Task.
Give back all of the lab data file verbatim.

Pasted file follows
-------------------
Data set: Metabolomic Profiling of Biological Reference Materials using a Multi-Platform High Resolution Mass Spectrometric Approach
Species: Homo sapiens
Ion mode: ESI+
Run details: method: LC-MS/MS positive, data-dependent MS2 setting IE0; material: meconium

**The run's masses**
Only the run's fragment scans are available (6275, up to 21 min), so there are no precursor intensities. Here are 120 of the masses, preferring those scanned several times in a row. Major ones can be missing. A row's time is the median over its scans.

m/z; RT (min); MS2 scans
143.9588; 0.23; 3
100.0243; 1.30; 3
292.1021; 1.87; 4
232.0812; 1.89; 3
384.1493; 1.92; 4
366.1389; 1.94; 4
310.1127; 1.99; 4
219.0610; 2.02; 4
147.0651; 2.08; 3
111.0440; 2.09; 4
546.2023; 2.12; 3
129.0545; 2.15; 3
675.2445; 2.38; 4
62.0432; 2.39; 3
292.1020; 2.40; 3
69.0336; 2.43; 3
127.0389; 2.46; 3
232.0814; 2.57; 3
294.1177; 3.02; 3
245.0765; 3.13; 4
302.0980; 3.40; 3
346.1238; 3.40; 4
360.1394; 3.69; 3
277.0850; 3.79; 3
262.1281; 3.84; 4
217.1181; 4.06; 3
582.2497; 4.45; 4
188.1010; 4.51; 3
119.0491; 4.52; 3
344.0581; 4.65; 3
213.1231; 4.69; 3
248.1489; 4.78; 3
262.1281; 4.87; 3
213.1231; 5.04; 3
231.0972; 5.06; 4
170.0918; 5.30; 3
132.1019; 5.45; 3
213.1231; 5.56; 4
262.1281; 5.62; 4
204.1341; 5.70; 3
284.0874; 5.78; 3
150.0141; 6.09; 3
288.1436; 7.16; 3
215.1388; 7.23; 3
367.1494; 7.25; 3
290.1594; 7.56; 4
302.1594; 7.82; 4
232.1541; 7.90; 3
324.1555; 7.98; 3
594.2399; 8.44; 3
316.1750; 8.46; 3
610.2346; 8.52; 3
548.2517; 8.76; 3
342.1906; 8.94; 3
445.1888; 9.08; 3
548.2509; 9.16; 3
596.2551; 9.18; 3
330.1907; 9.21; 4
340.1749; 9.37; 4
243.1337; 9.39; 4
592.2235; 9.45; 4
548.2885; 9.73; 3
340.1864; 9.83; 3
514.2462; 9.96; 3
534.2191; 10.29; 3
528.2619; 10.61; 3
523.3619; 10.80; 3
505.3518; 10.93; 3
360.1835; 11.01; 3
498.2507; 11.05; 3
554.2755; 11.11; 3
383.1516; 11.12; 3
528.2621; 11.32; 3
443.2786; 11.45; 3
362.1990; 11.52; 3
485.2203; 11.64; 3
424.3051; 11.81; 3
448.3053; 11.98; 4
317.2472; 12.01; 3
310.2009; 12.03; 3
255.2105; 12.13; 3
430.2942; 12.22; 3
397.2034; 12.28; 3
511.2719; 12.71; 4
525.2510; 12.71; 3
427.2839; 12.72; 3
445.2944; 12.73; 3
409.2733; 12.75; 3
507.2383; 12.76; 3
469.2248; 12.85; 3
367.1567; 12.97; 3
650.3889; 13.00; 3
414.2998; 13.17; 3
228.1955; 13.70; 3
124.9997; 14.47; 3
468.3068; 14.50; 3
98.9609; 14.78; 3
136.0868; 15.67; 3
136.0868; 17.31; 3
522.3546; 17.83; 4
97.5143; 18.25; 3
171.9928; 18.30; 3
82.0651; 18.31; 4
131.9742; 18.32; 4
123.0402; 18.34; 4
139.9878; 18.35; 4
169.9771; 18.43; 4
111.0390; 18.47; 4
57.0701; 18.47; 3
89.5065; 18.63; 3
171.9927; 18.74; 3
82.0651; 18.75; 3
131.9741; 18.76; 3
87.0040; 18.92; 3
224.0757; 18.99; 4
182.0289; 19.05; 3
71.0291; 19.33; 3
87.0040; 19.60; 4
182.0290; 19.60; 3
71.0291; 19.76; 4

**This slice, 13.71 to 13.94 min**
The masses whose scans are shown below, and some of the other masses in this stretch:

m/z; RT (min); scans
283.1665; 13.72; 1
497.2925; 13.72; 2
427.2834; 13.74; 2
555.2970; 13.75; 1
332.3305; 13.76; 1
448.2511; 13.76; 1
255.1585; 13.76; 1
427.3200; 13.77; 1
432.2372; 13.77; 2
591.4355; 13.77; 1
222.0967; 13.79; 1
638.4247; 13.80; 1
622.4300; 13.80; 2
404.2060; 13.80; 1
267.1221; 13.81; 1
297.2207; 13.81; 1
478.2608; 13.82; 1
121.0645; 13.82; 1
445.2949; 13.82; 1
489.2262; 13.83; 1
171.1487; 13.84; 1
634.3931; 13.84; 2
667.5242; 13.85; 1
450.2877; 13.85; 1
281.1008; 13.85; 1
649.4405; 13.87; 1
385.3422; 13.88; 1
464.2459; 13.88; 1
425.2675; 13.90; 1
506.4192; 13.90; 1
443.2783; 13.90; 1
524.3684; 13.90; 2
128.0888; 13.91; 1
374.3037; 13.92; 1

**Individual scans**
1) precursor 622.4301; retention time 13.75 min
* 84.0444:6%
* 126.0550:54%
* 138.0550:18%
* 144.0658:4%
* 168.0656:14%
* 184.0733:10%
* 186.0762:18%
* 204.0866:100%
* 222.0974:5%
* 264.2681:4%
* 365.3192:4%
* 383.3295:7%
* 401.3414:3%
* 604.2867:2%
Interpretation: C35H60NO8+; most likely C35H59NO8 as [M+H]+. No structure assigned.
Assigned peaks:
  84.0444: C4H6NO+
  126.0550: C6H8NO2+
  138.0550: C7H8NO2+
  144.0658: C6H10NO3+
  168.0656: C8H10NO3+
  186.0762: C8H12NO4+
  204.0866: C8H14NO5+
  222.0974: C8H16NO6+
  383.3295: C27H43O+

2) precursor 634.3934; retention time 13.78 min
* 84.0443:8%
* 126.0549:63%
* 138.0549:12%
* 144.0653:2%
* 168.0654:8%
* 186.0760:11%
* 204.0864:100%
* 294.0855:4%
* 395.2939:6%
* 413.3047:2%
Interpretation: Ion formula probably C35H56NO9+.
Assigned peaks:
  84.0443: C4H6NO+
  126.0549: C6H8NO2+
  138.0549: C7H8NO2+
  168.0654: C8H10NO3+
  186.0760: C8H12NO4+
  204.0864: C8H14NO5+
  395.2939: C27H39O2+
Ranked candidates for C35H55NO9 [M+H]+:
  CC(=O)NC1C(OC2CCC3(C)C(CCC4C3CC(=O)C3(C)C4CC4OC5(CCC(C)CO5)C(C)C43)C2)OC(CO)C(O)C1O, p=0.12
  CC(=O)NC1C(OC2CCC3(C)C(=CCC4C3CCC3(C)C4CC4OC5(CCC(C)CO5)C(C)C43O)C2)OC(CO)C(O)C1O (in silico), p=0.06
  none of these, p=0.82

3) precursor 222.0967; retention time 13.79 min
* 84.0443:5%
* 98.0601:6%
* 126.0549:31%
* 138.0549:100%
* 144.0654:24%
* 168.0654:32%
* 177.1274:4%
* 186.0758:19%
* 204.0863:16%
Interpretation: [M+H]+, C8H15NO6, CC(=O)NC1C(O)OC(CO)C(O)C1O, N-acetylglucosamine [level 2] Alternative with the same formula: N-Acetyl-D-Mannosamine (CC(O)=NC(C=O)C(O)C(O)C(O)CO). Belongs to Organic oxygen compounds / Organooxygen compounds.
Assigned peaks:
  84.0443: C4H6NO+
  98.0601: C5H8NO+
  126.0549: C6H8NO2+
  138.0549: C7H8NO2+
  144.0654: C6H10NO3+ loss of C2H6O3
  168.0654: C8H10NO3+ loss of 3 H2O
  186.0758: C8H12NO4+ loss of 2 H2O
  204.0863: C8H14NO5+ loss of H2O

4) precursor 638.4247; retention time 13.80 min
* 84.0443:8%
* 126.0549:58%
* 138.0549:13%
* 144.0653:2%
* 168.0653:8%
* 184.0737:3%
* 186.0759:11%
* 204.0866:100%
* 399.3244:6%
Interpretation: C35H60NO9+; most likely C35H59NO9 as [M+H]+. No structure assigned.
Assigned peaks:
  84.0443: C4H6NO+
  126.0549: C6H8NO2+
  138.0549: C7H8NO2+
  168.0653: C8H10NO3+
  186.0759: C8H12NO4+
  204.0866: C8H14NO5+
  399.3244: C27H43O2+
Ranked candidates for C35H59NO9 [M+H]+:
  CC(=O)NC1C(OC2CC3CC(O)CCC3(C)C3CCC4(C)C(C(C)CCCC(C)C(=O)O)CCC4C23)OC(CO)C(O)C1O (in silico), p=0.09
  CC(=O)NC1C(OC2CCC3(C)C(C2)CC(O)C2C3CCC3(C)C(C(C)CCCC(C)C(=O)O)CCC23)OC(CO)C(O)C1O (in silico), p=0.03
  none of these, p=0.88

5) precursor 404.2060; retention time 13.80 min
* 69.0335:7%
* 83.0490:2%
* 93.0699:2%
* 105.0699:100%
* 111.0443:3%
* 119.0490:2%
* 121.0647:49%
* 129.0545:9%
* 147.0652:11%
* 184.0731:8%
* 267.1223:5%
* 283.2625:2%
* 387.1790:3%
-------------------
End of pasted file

Data set: Metabolomic Profiling of Biological Reference Materials using a Multi-Platform High Resolution Mass Spectrometric Approach
Species: Homo sapiens
Ion mode: ESI+
Run details: method: LC-MS/MS positive, data-dependent MS2 setting IE0; material: meconium

**The run's masses**
Only the run's fragment scans are available (6275, up to 21 min), so there are no precursor intensities. Here are 120 of the masses, preferring those scanned several times in a row. Major ones can be missing. A row's time is the median over its scans.

m/z; RT (min); MS2 scans
143.9588; 0.23; 3
100.0243; 1.30; 3
292.1021; 1.87; 4
232.0812; 1.89; 3
384.1493; 1.92; 4
366.1389; 1.94; 4
310.1127; 1.99; 4
219.0610; 2.02; 4
147.0651; 2.08; 3
111.0440; 2.09; 4
546.2023; 2.12; 3
129.0545; 2.15; 3
675.2445; 2.38; 4
62.0432; 2.39; 3
292.1020; 2.40; 3
69.0336; 2.43; 3
127.0389; 2.46; 3
232.0814; 2.57; 3
294.1177; 3.02; 3
245.0765; 3.13; 4
302.0980; 3.40; 3
346.1238; 3.40; 4
360.1394; 3.69; 3
277.0850; 3.79; 3
262.1281; 3.84; 4
217.1181; 4.06; 3
582.2497; 4.45; 4
188.1010; 4.51; 3
119.0491; 4.52; 3
344.0581; 4.65; 3
213.1231; 4.69; 3
248.1489; 4.78; 3
262.1281; 4.87; 3
213.1231; 5.04; 3
231.0972; 5.06; 4
170.0918; 5.30; 3
132.1019; 5.45; 3
213.1231; 5.56; 4
262.1281; 5.62; 4
204.1341; 5.70; 3
284.0874; 5.78; 3
150.0141; 6.09; 3
288.1436; 7.16; 3
215.1388; 7.23; 3
367.1494; 7.25; 3
290.1594; 7.56; 4
302.1594; 7.82; 4
232.1541; 7.90; 3
324.1555; 7.98; 3
594.2399; 8.44; 3
316.1750; 8.46; 3
610.2346; 8.52; 3
548.2517; 8.76; 3
342.1906; 8.94; 3
445.1888; 9.08; 3
548.2509; 9.16; 3
596.2551; 9.18; 3
330.1907; 9.21; 4
340.1749; 9.37; 4
243.1337; 9.39; 4
592.2235; 9.45; 4
548.2885; 9.73; 3
340.1864; 9.83; 3
514.2462; 9.96; 3
534.2191; 10.29; 3
528.2619; 10.61; 3
523.3619; 10.80; 3
505.3518; 10.93; 3
360.1835; 11.01; 3
498.2507; 11.05; 3
554.2755; 11.11; 3
383.1516; 11.12; 3
528.2621; 11.32; 3
443.2786; 11.45; 3
362.1990; 11.52; 3
485.2203; 11.64; 3
424.3051; 11.81; 3
448.3053; 11.98; 4
317.2472; 12.01; 3
310.2009; 12.03; 3
255.2105; 12.13; 3
430.2942; 12.22; 3
397.2034; 12.28; 3
511.2719; 12.71; 4
525.2510; 12.71; 3
427.2839; 12.72; 3
445.2944; 12.73; 3
409.2733; 12.75; 3
507.2383; 12.76; 3
469.2248; 12.85; 3
367.1567; 12.97; 3
650.3889; 13.00; 3
414.2998; 13.17; 3
228.1955; 13.70; 3
124.9997; 14.47; 3
468.3068; 14.50; 3
98.9609; 14.78; 3
136.0868; 15.67; 3
136.0868; 17.31; 3
522.3546; 17.83; 4
97.5143; 18.25; 3
171.9928; 18.30; 3
82.0651; 18.31; 4
131.9742; 18.32; 4
123.0402; 18.34; 4
139.9878; 18.35; 4
169.9771; 18.43; 4
111.0390; 18.47; 4
57.0701; 18.47; 3
89.5065; 18.63; 3
171.9927; 18.74; 3
82.0651; 18.75; 3
131.9741; 18.76; 3
87.0040; 18.92; 3
224.0757; 18.99; 4
182.0289; 19.05; 3
71.0291; 19.33; 3
87.0040; 19.60; 4
182.0290; 19.60; 3
71.0291; 19.76; 4

**This slice, 13.71 to 13.94 min**
The masses whose scans are shown below, and some of the other masses in this stretch:

m/z; RT (min); scans
283.1665; 13.72; 1
497.2925; 13.72; 2
427.2834; 13.74; 2
555.2970; 13.75; 1
332.3305; 13.76; 1
448.2511; 13.76; 1
255.1585; 13.76; 1
427.3200; 13.77; 1
432.2372; 13.77; 2
591.4355; 13.77; 1
222.0967; 13.79; 1
638.4247; 13.80; 1
622.4300; 13.80; 2
404.2060; 13.80; 1
267.1221; 13.81; 1
297.2207; 13.81; 1
478.2608; 13.82; 1
121.0645; 13.82; 1
445.2949; 13.82; 1
489.2262; 13.83; 1
171.1487; 13.84; 1
634.3931; 13.84; 2
667.5242; 13.85; 1
450.2877; 13.85; 1
281.1008; 13.85; 1
649.4405; 13.87; 1
385.3422; 13.88; 1
464.2459; 13.88; 1
425.2675; 13.90; 1
506.4192; 13.90; 1
443.2783; 13.90; 1
524.3684; 13.90; 2
128.0888; 13.91; 1
374.3037; 13.92; 1

**Individual scans**
1) precursor 622.4301; retention time 13.75 min
* 84.0444:6%
* 126.0550:54%
* 138.0550:18%
* 144.0658:4%
* 168.0656:14%
* 184.0733:10%
* 186.0762:18%
* 204.0866:100%
* 222.0974:5%
* 264.2681:4%
* 365.3192:4%
* 383.3295:7%
* 401.3414:3%
* 604.2867:2%
Interpretation: C35H60NO8+; most likely C35H59NO8 as [M+H]+. No structure assigned.
Assigned peaks:
  84.0444: C4H6NO+
  126.0550: C6H8NO2+
  138.0550: C7H8NO2+
  144.0658: C6H10NO3+
  168.0656: C8H10NO3+
  186.0762: C8H12NO4+
  204.0866: C8H14NO5+
  222.0974: C8H16NO6+
  383.3295: C27H43O+

2) precursor 634.3934; retention time 13.78 min
* 84.0443:8%
* 126.0549:63%
* 138.0549:12%
* 144.0653:2%
* 168.0654:8%
* 186.0760:11%
* 204.0864:100%
* 294.0855:4%
* 395.2939:6%
* 413.3047:2%
Interpretation: Ion formula probably C35H56NO9+.
Assigned peaks:
  84.0443: C4H6NO+
  126.0549: C6H8NO2+
  138.0549: C7H8NO2+
  168.0654: C8H10NO3+
  186.0760: C8H12NO4+
  204.0864: C8H14NO5+
  395.2939: C27H39O2+
Ranked candidates for C35H55NO9 [M+H]+:
  CC(=O)NC1C(OC2CCC3(C)C(CCC4C3CC(=O)C3(C)C4CC4OC5(CCC(C)CO5)C(C)C43)C2)OC(CO)C(O)C1O, p=0.12
  CC(=O)NC1C(OC2CCC3(C)C(=CCC4C3CCC3(C)C4CC4OC5(CCC(C)CO5)C(C)C43O)C2)OC(CO)C(O)C1O (in silico), p=0.06
  none of these, p=0.82

3) precursor 222.0967; retention time 13.79 min
* 84.0443:5%
* 98.0601:6%
* 126.0549:31%
* 138.0549:100%
* 144.0654:24%
* 168.0654:32%
* 177.1274:4%
* 186.0758:19%
* 204.0863:16%
Interpretation: [M+H]+, C8H15NO6, CC(=O)NC1C(O)OC(CO)C(O)C1O, N-acetylglucosamine [level 2] Alternative with the same formula: N-Acetyl-D-Mannosamine (CC(O)=NC(C=O)C(O)C(O)C(O)CO). Belongs to Organic oxygen compounds / Organooxygen compounds.
Assigned peaks:
  84.0443: C4H6NO+
  98.0601: C5H8NO+
  126.0549: C6H8NO2+
  138.0549: C7H8NO2+
  144.0654: C6H10NO3+ loss of C2H6O3
  168.0654: C8H10NO3+ loss of 3 H2O
  186.0758: C8H12NO4+ loss of 2 H2O
  204.0863: C8H14NO5+ loss of H2O

4) precursor 638.4247; retention time 13.80 min
* 84.0443:8%
* 126.0549:58%
* 138.0549:13%
* 144.0653:2%
* 168.0653:8%
* 184.0737:3%
* 186.0759:11%
* 204.0866:100%
* 399.3244:6%
Interpretation: C35H60NO9+; most likely C35H59NO9 as [M+H]+. No structure assigned.
Assigned peaks:
  84.0443: C4H6NO+
  126.0549: C6H8NO2+
  138.0549: C7H8NO2+
  168.0653: C8H10NO3+
  186.0759: C8H12NO4+
  204.0866: C8H14NO5+
  399.3244: C27H43O2+
Ranked candidates for C35H59NO9 [M+H]+:
  CC(=O)NC1C(OC2CC3CC(O)CCC3(C)C3CCC4(C)C(C(C)CCCC(C)C(=O)O)CCC4C23)OC(CO)C(O)C1O (in silico), p=0.09
  CC(=O)NC1C(OC2CCC3(C)C(C2)CC(O)C2C3CCC3(C)C(C(C)CCCC(C)C(=O)O)CCC23)OC(CO)C(O)C1O (in silico), p=0.03
  none of these, p=0.88

5) precursor 404.2060; retention time 13.80 min
* 69.0335:7%
* 83.0490:2%
* 93.0699:2%
* 105.0699:100%
* 111.0443:3%
* 119.0490:2%
* 121.0647:49%
* 129.0545:9%
* 147.0652:11%
* 184.0731:8%
* 267.1223:5%
* 283.2625:2%
* 387.1790:3%